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Brain injury proteins found in boxers’ and martial artists’ blood

On Behalf of | Jul 24, 2017 | Brain Injury |

Family members of and people with brain injuries in West Virginia may be aware of two brain injury markers called neurofilament light chain and tau. These two proteins are found in the blood of people who have suffered a brain injury. A recent study found that neurofilament light might be an indicator of acute traumatic brain injury, and tau might be more closely linked to accumulated damage to the brain over time.

The study consisted of 438 participants. The researchers analyzed the amount of the two proteins in the blood of active boxers and martial arts fighters, non-fighters and retired fighters. The largest portion of the participants were the active fighters as they made up 291 of the research subjects. Next were the non-fighters, which added up to 103 participants. Finally, the last of the participants were the 44 retired fighters.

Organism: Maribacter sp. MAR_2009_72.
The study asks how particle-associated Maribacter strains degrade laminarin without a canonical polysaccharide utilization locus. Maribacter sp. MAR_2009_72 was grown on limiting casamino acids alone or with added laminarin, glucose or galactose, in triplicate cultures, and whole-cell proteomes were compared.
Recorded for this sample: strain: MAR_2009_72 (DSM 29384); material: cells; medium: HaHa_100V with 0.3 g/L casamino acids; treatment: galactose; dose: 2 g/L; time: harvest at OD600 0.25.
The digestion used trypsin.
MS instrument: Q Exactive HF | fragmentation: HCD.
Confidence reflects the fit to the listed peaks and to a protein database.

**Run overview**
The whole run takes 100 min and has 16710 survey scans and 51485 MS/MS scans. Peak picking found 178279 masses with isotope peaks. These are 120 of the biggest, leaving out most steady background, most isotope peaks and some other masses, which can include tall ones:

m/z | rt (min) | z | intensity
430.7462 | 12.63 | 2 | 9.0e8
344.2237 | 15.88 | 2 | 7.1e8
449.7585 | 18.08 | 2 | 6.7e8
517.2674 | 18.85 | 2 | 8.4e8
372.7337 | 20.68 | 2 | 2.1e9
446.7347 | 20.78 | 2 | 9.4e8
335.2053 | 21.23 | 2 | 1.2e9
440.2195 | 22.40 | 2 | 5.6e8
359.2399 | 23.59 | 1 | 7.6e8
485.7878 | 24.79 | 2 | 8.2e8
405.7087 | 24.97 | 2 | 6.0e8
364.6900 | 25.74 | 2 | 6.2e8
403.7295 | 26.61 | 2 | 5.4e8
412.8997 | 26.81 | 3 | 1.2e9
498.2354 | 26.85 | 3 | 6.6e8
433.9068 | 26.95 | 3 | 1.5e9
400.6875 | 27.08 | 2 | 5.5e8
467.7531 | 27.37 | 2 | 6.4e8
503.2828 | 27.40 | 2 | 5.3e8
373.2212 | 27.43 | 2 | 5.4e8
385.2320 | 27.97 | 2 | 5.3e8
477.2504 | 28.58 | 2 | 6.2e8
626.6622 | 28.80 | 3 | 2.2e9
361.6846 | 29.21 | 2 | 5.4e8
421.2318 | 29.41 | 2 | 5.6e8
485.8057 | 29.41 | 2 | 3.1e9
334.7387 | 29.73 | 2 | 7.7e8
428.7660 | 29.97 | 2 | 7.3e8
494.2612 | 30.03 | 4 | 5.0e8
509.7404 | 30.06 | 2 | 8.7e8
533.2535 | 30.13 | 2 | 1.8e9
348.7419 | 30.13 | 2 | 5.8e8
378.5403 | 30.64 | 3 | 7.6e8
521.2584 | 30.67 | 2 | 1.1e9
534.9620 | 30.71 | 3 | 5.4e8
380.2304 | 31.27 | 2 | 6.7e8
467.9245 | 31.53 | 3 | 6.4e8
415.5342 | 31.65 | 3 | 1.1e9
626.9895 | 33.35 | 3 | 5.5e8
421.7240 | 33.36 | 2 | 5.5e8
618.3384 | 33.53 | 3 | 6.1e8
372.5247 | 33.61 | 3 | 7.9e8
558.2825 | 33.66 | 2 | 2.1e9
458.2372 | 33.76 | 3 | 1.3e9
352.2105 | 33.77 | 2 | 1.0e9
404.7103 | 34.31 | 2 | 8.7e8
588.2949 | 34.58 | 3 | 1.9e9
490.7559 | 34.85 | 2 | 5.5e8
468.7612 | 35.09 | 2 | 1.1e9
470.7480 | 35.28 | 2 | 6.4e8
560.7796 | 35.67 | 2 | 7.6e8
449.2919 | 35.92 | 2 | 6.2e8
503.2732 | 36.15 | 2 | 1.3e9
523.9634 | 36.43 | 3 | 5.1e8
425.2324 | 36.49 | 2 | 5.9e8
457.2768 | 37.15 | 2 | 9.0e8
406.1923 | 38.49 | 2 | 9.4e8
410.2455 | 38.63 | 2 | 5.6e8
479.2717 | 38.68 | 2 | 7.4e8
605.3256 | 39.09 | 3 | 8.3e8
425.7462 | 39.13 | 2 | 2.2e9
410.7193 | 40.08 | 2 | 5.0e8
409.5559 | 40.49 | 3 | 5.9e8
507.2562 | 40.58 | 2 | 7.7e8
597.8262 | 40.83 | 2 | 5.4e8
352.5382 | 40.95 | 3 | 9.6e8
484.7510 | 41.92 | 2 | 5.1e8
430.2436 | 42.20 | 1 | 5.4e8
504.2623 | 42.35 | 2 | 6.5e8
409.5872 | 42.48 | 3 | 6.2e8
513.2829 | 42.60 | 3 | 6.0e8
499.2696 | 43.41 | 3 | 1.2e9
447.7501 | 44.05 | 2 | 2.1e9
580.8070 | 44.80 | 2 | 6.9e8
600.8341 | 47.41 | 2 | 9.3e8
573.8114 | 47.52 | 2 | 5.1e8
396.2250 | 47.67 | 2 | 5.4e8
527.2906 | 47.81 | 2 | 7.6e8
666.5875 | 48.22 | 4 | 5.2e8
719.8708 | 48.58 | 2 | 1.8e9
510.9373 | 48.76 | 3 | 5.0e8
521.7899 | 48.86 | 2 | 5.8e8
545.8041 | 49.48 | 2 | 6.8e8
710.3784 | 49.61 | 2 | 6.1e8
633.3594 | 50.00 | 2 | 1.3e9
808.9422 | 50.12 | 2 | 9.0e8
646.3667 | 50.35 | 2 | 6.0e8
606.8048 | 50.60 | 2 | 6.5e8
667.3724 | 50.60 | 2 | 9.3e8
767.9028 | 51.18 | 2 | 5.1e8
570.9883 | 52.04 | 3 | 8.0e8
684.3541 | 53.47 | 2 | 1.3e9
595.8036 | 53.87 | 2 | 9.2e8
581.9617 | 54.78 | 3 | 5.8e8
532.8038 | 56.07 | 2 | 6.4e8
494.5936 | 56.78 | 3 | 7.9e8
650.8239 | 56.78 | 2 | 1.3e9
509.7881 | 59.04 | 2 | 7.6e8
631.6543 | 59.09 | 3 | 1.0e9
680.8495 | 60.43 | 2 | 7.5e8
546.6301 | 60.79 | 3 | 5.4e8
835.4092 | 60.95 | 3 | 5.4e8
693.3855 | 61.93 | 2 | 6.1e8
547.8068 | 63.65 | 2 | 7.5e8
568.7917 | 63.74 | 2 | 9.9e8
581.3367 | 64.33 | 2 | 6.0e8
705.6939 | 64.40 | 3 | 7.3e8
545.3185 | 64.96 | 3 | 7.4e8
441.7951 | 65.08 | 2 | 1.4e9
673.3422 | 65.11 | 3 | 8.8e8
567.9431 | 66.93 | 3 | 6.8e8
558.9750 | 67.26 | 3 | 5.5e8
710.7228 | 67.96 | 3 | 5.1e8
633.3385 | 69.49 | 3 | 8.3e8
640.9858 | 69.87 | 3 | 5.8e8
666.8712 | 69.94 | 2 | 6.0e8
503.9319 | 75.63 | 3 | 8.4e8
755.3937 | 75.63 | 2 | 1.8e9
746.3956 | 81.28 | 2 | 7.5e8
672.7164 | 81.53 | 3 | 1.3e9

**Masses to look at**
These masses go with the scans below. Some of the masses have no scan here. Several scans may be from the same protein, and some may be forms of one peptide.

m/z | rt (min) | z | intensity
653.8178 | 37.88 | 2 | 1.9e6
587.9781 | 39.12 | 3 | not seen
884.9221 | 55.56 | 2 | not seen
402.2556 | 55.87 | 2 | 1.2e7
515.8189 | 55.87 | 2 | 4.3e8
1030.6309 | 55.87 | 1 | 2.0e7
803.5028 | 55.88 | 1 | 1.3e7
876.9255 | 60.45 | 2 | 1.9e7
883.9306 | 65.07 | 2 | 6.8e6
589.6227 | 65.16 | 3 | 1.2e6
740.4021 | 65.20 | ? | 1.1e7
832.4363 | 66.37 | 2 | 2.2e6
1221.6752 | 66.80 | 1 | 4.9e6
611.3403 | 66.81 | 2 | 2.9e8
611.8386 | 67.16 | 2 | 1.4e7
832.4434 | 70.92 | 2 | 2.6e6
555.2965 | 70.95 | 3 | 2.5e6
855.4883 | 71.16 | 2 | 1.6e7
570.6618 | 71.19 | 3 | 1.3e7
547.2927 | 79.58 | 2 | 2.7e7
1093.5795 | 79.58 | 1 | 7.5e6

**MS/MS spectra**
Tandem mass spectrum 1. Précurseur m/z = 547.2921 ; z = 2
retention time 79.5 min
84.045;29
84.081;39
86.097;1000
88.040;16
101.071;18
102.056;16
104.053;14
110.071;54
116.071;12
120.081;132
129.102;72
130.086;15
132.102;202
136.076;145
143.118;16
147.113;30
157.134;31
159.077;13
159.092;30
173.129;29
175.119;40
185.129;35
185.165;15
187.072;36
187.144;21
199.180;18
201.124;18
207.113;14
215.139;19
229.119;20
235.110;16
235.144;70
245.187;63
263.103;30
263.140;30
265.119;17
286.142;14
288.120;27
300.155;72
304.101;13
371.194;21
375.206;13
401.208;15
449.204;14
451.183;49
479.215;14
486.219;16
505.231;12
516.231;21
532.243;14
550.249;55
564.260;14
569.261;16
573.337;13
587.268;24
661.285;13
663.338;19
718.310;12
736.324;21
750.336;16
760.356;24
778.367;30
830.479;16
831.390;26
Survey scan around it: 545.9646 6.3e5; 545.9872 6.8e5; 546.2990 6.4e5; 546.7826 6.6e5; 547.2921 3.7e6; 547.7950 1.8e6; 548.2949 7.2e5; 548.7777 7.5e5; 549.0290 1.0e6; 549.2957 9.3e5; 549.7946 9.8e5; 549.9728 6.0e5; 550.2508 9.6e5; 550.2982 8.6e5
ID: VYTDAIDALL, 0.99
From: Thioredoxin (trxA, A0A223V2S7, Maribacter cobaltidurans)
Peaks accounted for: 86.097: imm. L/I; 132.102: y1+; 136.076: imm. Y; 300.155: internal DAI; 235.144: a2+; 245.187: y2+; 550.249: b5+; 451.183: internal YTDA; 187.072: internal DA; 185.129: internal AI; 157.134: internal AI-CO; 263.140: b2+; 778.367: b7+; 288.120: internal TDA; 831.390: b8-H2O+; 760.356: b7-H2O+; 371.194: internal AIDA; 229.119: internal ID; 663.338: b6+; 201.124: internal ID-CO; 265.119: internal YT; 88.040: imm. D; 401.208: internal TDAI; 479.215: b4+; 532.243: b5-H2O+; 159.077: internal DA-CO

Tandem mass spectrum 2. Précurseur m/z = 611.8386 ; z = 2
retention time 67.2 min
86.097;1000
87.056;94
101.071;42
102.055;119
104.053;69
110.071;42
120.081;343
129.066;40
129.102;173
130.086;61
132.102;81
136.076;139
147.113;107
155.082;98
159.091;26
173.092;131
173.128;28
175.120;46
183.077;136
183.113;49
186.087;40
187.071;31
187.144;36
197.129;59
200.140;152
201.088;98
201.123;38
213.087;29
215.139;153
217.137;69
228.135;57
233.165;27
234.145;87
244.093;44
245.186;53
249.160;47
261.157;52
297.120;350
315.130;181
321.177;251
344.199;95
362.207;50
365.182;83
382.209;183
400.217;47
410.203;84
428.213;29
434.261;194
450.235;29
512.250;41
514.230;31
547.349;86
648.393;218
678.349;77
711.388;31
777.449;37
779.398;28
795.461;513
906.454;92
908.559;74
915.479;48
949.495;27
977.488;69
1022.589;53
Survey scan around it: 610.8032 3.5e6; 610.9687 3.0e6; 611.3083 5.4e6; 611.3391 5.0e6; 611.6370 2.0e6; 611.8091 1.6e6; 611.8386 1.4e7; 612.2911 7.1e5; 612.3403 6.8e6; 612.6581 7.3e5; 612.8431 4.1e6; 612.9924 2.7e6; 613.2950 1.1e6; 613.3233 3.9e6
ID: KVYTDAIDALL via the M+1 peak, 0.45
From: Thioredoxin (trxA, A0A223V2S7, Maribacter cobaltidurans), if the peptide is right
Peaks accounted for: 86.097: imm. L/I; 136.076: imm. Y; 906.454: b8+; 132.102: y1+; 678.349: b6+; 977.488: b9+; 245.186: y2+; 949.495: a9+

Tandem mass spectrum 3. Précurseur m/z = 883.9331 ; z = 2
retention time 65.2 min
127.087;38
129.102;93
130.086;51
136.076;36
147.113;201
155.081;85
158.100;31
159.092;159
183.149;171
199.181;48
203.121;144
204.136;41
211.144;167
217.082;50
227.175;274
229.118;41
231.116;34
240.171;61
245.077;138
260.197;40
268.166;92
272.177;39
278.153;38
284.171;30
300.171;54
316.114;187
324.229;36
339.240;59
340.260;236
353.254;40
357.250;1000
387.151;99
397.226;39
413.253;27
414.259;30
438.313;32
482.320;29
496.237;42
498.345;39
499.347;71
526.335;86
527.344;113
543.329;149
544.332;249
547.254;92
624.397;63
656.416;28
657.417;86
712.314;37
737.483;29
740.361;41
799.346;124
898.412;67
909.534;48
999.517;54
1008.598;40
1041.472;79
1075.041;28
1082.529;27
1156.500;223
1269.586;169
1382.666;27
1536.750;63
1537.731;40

The research participants’ blood samples were analyzed over the course of five years. The study found that the active fighters had higher levels of both proteins than the other two groups of participants. The active fighters who had a rising amount of tau in their blood over the period of study showed a 7 percent decline in the size of their thalamus, the part of the brain that controls sleep, language and alertness. Lastly, the active fighters who had more neurofilament light in their blood were more likely to have poorer brain processing speed than the retired fighters and the non-fighters.

When a person suffers a brain injury, it is often a good idea to call an attorney. A personal injury lawyer might be able to assist a person who has suffered an injury due to the negligence of a private business owner.